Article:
A common polymorphism in a keratin gene (K6hf) has been linked to PFB, suggesting that it may be a genetic risk factor. This sequence change leads to an amino acid substitution in the highly conserved helix initiation motif of the K6hf rod domain. Carriers of the A12T polymorphism are six times more likely to develop PFB compared with people homozygous for the wild-type K6hf sequence. This suggests K6hf mutation structurally weakens the companion layer separating the inner and outer root sheath and increases the chances that a beard hair will in-grow.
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The most effective prevention is to grow a beard. For men who are required to; or simply prefer to shave, studies show the optimal length to be about 0.5 mm to 1 mm to prevent their hair growing back into the skin. Using a beard trimmer at the lowest setting (0.5mm or 1mm) instead of shaving is an effective alternative. The resulting faint stubble can be shaped using a standard electric razor on non-problematic areas (cheeks, lower neck).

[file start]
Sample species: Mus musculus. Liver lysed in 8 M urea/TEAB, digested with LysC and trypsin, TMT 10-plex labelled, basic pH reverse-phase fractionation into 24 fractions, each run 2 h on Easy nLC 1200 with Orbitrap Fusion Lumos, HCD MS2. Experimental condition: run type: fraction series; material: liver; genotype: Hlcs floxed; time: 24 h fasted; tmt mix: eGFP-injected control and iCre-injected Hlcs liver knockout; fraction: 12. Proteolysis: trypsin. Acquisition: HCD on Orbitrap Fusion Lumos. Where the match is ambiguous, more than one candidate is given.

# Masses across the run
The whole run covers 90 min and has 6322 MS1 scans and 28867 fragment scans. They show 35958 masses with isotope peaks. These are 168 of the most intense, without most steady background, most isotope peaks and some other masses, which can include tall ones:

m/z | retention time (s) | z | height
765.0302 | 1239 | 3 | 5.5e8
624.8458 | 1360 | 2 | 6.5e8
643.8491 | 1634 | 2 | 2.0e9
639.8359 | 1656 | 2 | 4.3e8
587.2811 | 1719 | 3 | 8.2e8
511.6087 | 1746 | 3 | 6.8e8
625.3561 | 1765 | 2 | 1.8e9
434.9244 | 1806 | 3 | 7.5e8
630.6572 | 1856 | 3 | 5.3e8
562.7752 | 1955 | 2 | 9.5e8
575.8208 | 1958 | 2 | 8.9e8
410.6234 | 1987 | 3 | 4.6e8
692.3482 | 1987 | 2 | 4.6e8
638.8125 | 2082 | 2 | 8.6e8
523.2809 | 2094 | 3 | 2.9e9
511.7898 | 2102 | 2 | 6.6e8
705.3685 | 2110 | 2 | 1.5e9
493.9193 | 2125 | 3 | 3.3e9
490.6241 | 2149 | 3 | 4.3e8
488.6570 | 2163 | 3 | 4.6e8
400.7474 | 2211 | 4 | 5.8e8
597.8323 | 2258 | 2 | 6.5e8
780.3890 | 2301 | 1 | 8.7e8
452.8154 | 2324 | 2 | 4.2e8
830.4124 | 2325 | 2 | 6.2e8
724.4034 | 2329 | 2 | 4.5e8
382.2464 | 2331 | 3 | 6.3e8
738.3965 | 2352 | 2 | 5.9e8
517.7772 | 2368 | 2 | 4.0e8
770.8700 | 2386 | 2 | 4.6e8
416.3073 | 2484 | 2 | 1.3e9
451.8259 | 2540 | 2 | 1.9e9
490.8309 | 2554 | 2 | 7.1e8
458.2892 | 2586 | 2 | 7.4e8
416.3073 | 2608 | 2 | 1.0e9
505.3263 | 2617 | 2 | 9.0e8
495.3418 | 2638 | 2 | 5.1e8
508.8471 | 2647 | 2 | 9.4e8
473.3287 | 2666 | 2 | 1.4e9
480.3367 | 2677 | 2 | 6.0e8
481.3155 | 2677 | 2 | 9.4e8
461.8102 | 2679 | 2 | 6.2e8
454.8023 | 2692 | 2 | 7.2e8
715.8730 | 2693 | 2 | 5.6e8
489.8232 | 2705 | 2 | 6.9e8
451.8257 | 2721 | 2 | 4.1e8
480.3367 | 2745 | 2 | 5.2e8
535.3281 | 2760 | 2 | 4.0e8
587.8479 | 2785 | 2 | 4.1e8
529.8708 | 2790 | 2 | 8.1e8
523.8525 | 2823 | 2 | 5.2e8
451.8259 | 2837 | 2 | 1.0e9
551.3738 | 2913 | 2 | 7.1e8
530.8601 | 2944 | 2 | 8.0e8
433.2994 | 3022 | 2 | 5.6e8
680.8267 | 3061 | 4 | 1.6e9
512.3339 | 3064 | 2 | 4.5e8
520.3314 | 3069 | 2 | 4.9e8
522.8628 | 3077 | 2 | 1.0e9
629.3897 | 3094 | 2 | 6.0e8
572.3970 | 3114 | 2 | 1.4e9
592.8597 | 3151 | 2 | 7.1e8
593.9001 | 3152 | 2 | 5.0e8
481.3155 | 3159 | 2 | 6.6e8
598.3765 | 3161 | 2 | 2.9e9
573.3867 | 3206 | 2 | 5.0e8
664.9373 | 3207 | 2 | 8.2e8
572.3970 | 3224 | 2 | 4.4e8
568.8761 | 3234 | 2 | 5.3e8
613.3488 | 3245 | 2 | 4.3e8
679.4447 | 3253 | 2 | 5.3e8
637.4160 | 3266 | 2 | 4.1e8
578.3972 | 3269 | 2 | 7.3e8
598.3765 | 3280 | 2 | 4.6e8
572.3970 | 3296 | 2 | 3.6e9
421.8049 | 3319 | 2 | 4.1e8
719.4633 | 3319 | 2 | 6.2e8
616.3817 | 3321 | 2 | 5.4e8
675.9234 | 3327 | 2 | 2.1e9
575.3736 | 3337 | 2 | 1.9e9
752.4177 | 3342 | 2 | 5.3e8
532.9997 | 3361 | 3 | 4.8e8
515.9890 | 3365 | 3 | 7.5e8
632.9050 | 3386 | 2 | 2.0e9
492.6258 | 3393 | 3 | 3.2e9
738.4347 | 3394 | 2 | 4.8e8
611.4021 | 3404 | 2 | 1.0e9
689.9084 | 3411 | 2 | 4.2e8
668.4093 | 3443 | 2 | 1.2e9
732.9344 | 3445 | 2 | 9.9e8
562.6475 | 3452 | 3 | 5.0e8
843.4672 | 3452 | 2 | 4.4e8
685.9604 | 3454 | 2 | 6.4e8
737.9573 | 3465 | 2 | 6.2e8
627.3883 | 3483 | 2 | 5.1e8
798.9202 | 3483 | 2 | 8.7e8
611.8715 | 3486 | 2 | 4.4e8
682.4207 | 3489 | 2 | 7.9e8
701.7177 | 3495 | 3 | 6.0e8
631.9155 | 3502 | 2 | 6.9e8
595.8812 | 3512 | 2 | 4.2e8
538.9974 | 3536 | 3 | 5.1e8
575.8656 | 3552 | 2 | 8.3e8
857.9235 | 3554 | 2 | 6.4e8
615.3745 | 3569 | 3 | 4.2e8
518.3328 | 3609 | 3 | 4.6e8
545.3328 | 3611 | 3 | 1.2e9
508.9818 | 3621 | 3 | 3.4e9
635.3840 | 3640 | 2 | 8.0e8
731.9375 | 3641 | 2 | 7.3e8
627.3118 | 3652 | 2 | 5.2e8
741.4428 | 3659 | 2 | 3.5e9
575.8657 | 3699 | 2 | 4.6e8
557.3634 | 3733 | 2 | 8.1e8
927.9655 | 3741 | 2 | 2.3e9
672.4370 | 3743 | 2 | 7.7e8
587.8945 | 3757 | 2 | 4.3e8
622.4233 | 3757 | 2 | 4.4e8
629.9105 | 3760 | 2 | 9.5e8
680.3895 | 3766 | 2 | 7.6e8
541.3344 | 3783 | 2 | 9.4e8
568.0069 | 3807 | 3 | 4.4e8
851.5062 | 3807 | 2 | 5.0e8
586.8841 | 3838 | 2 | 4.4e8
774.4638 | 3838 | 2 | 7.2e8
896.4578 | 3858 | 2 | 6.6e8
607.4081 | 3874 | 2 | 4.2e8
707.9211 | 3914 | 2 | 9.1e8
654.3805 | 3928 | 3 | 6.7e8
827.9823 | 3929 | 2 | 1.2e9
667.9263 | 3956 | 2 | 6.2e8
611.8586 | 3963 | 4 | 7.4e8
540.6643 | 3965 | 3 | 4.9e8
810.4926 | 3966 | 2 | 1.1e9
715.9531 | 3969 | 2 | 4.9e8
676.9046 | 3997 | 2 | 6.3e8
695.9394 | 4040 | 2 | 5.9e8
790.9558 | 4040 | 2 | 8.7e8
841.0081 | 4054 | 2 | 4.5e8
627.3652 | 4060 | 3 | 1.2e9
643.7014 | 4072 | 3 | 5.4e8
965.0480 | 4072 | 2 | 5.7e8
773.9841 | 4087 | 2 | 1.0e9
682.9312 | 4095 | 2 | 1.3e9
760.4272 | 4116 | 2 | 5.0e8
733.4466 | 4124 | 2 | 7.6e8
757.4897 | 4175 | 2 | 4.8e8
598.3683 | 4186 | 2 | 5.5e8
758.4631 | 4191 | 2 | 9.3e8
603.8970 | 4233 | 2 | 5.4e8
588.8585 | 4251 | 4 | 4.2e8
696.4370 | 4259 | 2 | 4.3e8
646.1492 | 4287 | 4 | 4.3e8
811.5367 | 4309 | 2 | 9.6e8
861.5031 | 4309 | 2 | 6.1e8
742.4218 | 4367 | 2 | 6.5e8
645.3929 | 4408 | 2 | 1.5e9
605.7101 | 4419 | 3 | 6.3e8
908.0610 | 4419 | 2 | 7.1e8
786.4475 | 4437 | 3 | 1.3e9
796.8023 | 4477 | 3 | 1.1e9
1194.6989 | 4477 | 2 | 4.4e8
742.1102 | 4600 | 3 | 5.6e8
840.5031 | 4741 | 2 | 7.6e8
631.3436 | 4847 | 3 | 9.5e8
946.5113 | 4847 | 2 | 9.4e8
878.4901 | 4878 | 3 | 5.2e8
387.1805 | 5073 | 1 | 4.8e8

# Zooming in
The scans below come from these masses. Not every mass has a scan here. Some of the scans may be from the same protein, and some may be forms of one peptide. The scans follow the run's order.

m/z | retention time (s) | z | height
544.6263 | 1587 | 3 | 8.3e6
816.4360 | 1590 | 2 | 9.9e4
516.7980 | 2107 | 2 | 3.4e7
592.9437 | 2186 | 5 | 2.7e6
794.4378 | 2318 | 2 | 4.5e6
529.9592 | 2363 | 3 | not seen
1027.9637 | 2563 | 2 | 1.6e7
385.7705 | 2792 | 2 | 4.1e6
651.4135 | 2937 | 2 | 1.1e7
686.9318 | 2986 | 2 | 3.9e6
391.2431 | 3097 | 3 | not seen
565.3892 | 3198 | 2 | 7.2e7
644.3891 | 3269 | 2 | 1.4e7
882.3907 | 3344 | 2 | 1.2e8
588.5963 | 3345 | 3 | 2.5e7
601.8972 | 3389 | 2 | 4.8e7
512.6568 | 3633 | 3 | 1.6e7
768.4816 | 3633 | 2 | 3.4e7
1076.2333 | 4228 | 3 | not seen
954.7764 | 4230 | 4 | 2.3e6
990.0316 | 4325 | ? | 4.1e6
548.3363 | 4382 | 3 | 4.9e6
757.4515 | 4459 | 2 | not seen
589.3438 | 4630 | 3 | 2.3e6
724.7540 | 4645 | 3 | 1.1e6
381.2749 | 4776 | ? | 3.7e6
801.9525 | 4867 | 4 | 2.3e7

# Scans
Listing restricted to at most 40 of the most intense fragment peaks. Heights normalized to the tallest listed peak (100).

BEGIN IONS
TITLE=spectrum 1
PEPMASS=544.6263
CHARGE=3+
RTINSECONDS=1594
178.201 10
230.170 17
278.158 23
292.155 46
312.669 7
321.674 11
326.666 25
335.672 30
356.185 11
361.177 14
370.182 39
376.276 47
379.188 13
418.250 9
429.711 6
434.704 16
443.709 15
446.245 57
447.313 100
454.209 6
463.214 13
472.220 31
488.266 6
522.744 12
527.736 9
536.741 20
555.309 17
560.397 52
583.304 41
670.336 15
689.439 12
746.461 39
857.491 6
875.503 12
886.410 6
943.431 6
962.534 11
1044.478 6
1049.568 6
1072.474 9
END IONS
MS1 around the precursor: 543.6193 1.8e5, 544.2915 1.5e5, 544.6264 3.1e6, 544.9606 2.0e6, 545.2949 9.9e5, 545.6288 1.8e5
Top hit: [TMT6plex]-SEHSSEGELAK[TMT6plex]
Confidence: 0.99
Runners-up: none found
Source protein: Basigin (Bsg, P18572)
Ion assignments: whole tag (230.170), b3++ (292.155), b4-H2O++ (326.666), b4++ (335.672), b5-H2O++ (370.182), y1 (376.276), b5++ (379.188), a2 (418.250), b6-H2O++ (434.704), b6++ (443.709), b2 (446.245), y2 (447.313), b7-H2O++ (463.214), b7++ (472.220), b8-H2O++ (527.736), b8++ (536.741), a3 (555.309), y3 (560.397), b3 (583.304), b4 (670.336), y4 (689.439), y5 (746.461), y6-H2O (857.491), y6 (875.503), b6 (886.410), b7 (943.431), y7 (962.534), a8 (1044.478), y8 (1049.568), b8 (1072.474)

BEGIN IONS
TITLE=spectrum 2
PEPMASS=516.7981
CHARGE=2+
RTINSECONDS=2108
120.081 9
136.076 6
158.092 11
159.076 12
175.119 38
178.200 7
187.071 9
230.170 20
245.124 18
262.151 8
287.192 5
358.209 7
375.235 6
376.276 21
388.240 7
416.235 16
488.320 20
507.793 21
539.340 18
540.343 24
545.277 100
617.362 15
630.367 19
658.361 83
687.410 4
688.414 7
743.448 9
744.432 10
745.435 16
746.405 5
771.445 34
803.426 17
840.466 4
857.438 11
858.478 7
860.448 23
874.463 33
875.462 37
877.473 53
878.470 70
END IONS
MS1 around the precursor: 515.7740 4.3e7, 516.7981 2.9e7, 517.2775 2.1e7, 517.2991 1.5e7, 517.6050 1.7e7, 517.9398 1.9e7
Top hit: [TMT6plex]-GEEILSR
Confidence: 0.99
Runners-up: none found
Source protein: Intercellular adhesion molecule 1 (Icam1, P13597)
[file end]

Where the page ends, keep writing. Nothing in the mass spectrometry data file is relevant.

For most cases, completely avoiding shaving for three to four weeks allows all lesions to subside, and most extrafollicular hairs will resolve themselves in about ten days. Permanent removal of the hair follicle is the only definitive treatment for PFB. Electrolysis is effective but limited by its slow pace, pain and expense. Laser-assisted hair removal is effective. There is a risk of skin discoloration and a very small risk of scarring.